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Mindful : August 2014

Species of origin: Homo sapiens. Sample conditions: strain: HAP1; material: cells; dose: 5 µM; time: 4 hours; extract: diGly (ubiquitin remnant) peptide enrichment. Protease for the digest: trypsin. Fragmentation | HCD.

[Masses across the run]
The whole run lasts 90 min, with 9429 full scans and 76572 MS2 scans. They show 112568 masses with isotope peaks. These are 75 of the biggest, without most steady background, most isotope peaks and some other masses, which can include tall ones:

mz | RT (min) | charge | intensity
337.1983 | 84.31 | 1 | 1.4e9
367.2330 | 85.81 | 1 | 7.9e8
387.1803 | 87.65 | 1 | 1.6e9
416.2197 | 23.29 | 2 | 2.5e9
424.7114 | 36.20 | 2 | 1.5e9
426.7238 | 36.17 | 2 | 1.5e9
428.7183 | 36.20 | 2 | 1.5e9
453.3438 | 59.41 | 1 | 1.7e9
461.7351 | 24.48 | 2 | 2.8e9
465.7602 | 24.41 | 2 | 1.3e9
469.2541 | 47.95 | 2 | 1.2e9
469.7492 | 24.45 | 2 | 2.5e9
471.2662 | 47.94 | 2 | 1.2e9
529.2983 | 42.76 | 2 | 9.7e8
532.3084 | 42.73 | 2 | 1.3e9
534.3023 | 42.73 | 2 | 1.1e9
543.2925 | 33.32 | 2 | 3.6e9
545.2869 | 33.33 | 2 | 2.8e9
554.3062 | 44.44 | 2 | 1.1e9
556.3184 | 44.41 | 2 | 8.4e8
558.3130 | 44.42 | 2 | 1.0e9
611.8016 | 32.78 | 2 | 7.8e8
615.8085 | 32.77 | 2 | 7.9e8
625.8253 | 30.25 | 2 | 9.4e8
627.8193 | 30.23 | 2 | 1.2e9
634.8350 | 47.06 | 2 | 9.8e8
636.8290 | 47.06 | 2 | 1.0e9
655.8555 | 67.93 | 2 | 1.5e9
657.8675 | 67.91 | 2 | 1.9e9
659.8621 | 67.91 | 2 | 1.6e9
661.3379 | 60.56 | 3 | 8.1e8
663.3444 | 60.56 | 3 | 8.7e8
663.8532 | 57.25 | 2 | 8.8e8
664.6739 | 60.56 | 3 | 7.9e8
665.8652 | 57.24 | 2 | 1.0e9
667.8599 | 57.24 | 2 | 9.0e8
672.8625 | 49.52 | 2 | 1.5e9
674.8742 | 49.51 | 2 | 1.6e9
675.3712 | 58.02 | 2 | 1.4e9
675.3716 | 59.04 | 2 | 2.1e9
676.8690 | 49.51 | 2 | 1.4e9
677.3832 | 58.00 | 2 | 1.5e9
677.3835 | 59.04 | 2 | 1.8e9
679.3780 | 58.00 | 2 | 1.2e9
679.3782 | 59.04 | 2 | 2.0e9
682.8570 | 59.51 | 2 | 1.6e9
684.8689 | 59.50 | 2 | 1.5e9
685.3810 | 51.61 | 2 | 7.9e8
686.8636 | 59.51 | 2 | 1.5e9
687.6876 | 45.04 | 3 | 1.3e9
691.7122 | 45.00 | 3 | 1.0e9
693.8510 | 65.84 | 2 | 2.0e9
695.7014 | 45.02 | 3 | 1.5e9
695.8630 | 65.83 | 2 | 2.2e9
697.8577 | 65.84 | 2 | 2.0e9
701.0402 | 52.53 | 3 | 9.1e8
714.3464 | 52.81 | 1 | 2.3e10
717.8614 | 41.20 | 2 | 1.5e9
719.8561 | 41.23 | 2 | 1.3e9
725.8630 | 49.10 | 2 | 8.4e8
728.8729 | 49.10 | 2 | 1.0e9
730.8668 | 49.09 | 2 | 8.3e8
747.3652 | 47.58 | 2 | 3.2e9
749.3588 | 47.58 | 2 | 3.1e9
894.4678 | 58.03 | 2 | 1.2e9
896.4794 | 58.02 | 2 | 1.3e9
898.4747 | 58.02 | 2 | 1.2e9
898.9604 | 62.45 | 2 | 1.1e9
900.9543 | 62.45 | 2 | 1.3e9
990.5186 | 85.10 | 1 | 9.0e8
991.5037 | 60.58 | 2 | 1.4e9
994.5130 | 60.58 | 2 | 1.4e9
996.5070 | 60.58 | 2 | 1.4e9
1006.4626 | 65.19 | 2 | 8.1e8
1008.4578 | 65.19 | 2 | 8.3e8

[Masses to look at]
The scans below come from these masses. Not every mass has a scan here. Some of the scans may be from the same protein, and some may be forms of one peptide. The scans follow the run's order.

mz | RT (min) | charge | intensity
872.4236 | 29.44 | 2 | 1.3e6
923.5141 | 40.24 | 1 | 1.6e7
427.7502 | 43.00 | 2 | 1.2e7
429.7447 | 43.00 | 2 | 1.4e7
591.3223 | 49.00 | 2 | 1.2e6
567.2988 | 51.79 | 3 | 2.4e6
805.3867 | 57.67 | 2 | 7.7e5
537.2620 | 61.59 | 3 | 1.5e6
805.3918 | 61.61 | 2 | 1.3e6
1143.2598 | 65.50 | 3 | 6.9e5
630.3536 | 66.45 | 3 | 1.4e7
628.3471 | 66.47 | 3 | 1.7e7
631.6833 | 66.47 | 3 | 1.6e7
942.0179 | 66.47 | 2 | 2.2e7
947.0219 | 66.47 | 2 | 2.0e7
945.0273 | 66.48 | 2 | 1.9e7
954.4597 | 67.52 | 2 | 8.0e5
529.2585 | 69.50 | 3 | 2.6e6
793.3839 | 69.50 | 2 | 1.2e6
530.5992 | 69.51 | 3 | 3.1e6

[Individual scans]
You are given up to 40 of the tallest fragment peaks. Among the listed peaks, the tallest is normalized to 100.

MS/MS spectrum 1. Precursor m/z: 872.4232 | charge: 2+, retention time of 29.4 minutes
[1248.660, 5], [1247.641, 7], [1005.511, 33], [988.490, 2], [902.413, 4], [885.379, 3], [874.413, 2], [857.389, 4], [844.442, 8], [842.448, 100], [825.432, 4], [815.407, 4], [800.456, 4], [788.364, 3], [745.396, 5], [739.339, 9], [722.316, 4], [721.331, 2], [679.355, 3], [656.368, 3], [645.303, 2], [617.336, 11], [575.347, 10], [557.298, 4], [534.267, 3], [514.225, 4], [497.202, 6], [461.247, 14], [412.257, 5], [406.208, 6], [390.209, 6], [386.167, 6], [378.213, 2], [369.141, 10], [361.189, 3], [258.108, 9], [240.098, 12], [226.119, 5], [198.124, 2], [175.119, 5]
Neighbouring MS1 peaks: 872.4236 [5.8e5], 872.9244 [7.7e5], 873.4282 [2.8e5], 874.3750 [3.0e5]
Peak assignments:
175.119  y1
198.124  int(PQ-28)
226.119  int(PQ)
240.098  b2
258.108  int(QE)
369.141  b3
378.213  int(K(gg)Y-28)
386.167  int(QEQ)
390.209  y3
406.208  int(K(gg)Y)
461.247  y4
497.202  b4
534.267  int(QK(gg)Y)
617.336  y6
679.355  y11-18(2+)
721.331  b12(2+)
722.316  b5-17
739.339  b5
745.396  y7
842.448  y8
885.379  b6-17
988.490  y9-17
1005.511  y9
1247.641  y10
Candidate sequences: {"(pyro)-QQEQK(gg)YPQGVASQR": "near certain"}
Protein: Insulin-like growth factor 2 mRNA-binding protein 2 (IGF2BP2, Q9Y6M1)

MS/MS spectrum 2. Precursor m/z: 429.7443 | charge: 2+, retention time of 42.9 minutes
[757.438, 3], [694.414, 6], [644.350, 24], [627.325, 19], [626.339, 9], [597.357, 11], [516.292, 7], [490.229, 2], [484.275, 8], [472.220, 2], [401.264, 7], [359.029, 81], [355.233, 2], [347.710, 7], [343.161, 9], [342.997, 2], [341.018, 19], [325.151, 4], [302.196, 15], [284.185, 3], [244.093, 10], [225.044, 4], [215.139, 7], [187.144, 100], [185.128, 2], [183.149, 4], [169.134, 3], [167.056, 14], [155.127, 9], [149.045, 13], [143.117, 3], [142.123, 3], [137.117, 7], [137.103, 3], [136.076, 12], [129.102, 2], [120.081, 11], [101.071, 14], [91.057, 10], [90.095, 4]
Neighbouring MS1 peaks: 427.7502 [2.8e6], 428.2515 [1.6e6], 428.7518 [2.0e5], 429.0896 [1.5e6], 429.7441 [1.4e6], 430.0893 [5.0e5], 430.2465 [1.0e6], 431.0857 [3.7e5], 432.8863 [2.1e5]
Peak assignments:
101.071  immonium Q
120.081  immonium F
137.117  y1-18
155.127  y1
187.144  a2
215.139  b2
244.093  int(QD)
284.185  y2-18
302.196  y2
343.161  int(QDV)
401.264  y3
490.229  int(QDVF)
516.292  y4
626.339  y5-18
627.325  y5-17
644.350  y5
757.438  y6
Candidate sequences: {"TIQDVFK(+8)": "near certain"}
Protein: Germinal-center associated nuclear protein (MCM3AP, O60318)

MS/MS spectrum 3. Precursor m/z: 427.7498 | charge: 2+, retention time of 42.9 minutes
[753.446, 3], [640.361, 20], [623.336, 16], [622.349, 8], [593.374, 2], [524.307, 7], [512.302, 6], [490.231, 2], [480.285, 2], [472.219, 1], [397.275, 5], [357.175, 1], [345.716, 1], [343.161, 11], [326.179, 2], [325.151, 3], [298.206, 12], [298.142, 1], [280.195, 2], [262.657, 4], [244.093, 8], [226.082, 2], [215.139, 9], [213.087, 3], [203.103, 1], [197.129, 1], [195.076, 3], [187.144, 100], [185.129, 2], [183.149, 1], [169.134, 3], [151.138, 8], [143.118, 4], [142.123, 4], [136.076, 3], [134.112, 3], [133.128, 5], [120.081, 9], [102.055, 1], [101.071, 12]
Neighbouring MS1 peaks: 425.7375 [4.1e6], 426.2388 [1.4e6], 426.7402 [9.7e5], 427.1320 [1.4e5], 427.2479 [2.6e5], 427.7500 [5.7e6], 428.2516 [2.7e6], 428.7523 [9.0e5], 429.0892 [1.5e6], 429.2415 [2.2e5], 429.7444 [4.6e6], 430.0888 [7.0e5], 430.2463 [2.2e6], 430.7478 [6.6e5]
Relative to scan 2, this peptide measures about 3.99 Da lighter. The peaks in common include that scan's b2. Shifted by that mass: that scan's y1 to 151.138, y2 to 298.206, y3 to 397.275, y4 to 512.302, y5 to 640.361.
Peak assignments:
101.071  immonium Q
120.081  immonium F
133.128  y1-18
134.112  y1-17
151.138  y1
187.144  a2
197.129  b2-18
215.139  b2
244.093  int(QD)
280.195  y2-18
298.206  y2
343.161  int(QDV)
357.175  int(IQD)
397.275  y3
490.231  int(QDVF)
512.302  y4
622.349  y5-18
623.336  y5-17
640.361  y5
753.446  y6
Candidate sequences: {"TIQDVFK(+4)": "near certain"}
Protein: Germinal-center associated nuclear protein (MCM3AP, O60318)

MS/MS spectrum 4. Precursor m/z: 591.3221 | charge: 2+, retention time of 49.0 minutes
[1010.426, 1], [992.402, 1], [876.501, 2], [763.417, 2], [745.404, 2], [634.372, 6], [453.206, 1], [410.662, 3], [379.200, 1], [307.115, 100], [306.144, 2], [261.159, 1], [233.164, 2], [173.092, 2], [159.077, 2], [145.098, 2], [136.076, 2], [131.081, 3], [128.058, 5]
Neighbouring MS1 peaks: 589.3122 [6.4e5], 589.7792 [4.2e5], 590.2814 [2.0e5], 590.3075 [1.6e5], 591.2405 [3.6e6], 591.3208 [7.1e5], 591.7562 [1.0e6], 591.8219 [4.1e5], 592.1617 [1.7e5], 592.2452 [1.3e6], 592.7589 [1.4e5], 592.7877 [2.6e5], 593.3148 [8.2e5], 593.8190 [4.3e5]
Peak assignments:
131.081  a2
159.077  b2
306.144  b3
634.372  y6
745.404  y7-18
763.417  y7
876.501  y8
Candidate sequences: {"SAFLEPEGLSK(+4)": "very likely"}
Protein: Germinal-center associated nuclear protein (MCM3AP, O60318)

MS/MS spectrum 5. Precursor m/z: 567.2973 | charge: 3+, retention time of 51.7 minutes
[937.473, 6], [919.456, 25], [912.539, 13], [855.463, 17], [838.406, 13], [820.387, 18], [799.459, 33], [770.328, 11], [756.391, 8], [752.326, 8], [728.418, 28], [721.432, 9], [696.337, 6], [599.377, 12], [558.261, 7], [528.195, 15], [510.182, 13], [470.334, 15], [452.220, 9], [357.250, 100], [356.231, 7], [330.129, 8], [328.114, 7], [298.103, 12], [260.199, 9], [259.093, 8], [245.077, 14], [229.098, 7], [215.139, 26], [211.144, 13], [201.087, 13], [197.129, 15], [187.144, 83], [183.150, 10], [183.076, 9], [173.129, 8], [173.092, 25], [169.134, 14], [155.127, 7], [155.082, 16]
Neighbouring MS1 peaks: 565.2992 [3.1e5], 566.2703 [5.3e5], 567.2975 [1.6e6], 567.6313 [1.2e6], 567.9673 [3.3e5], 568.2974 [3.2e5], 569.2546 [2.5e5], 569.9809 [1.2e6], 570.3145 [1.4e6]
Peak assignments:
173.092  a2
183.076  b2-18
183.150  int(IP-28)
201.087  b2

Recognize What’s Going On Recognizing means con- sciously acknowledging, in any given moment, the thoughts, feelings, and behav- iors that are affecting us. Like awakening from a dream, the first step out of the trance of unworthiness is simply to recognize that we are stuck, subject to painfully constrict- ing beliefs, emotions, and physical sensations. Common signs of the trance include a critical inner voice, feelings of shame or fear, the squeeze of anxiety or the weight of depression in the body. Different people respond to the sense of unworthiness in different ways. Some might stay busy, trying to prove themselves valuable; others, fearful of failure, may become discouraged or even para- lyzed. Still others may resort to addictive behaviors to avoid facing their sha me and fear. Any of these strategies ca n lead to either defensive or aggressive behavior with oth- ers, or unhealthy attachment. Some of us are at war with ourselves for decades, never realizing how our self-judg- ment and self-aversion keep us from finding genuine inti- macy with others or enjoy- ing our lives. One palliative caregiver reports that a key regret of the dying is not hav- ing been true to themselves. Rather than listening to and trusting our inner life, most of us try to live according to the expectations of others, which we interna lize. When we inevitably fall short of the ma rk, we condemn ourselves. Though it may sound depressing or overwhelming, learning to recognize that we are at war with ourselves is quite empowering. One meditation student described the trance of unworthiness as “...the invisible and toxic gas I am always breathing.” As he became increasingly mindful of his incessant self-judgment and feelings of inadequacy, his aspiration to free himself from his painful inner prison g rew. R In order to flower, self-compassion depends on honest, direct contact with our own vulnerability. Compassion fully blossoms when we actively offer ca re to ourselves. To help people address feelings of insecurity and unworthiness, I often introduce mindfulness and compassion through a meditation I call the RAIN of Self-Compassion. The acrony m RAIN, first coined about 20 years ago by Michele McDonald, is an easy-to-remember tool for practic- ing mindfulness. It has four steps: Recognize what is going on; Allow the experience to be there, just as it is; Investigate with kindness; Natura l awareness, which comes from not identi- fying with the experience. You can take your time and explore RAIN as a stand-alone meditation or move through the steps in a more abbreviated way whenever challenging feelings arise. Clinical psychologist Tara Brach is the author of True Refuge: Finding Peace & Freedom in Your Own Awakened Heart. In order to flower, self-compassion depends on honest, direct contact with our own vulnerability. Compassion fully blossoms when we actively offer care to ourselves. in practice insight 72 mindful August 2014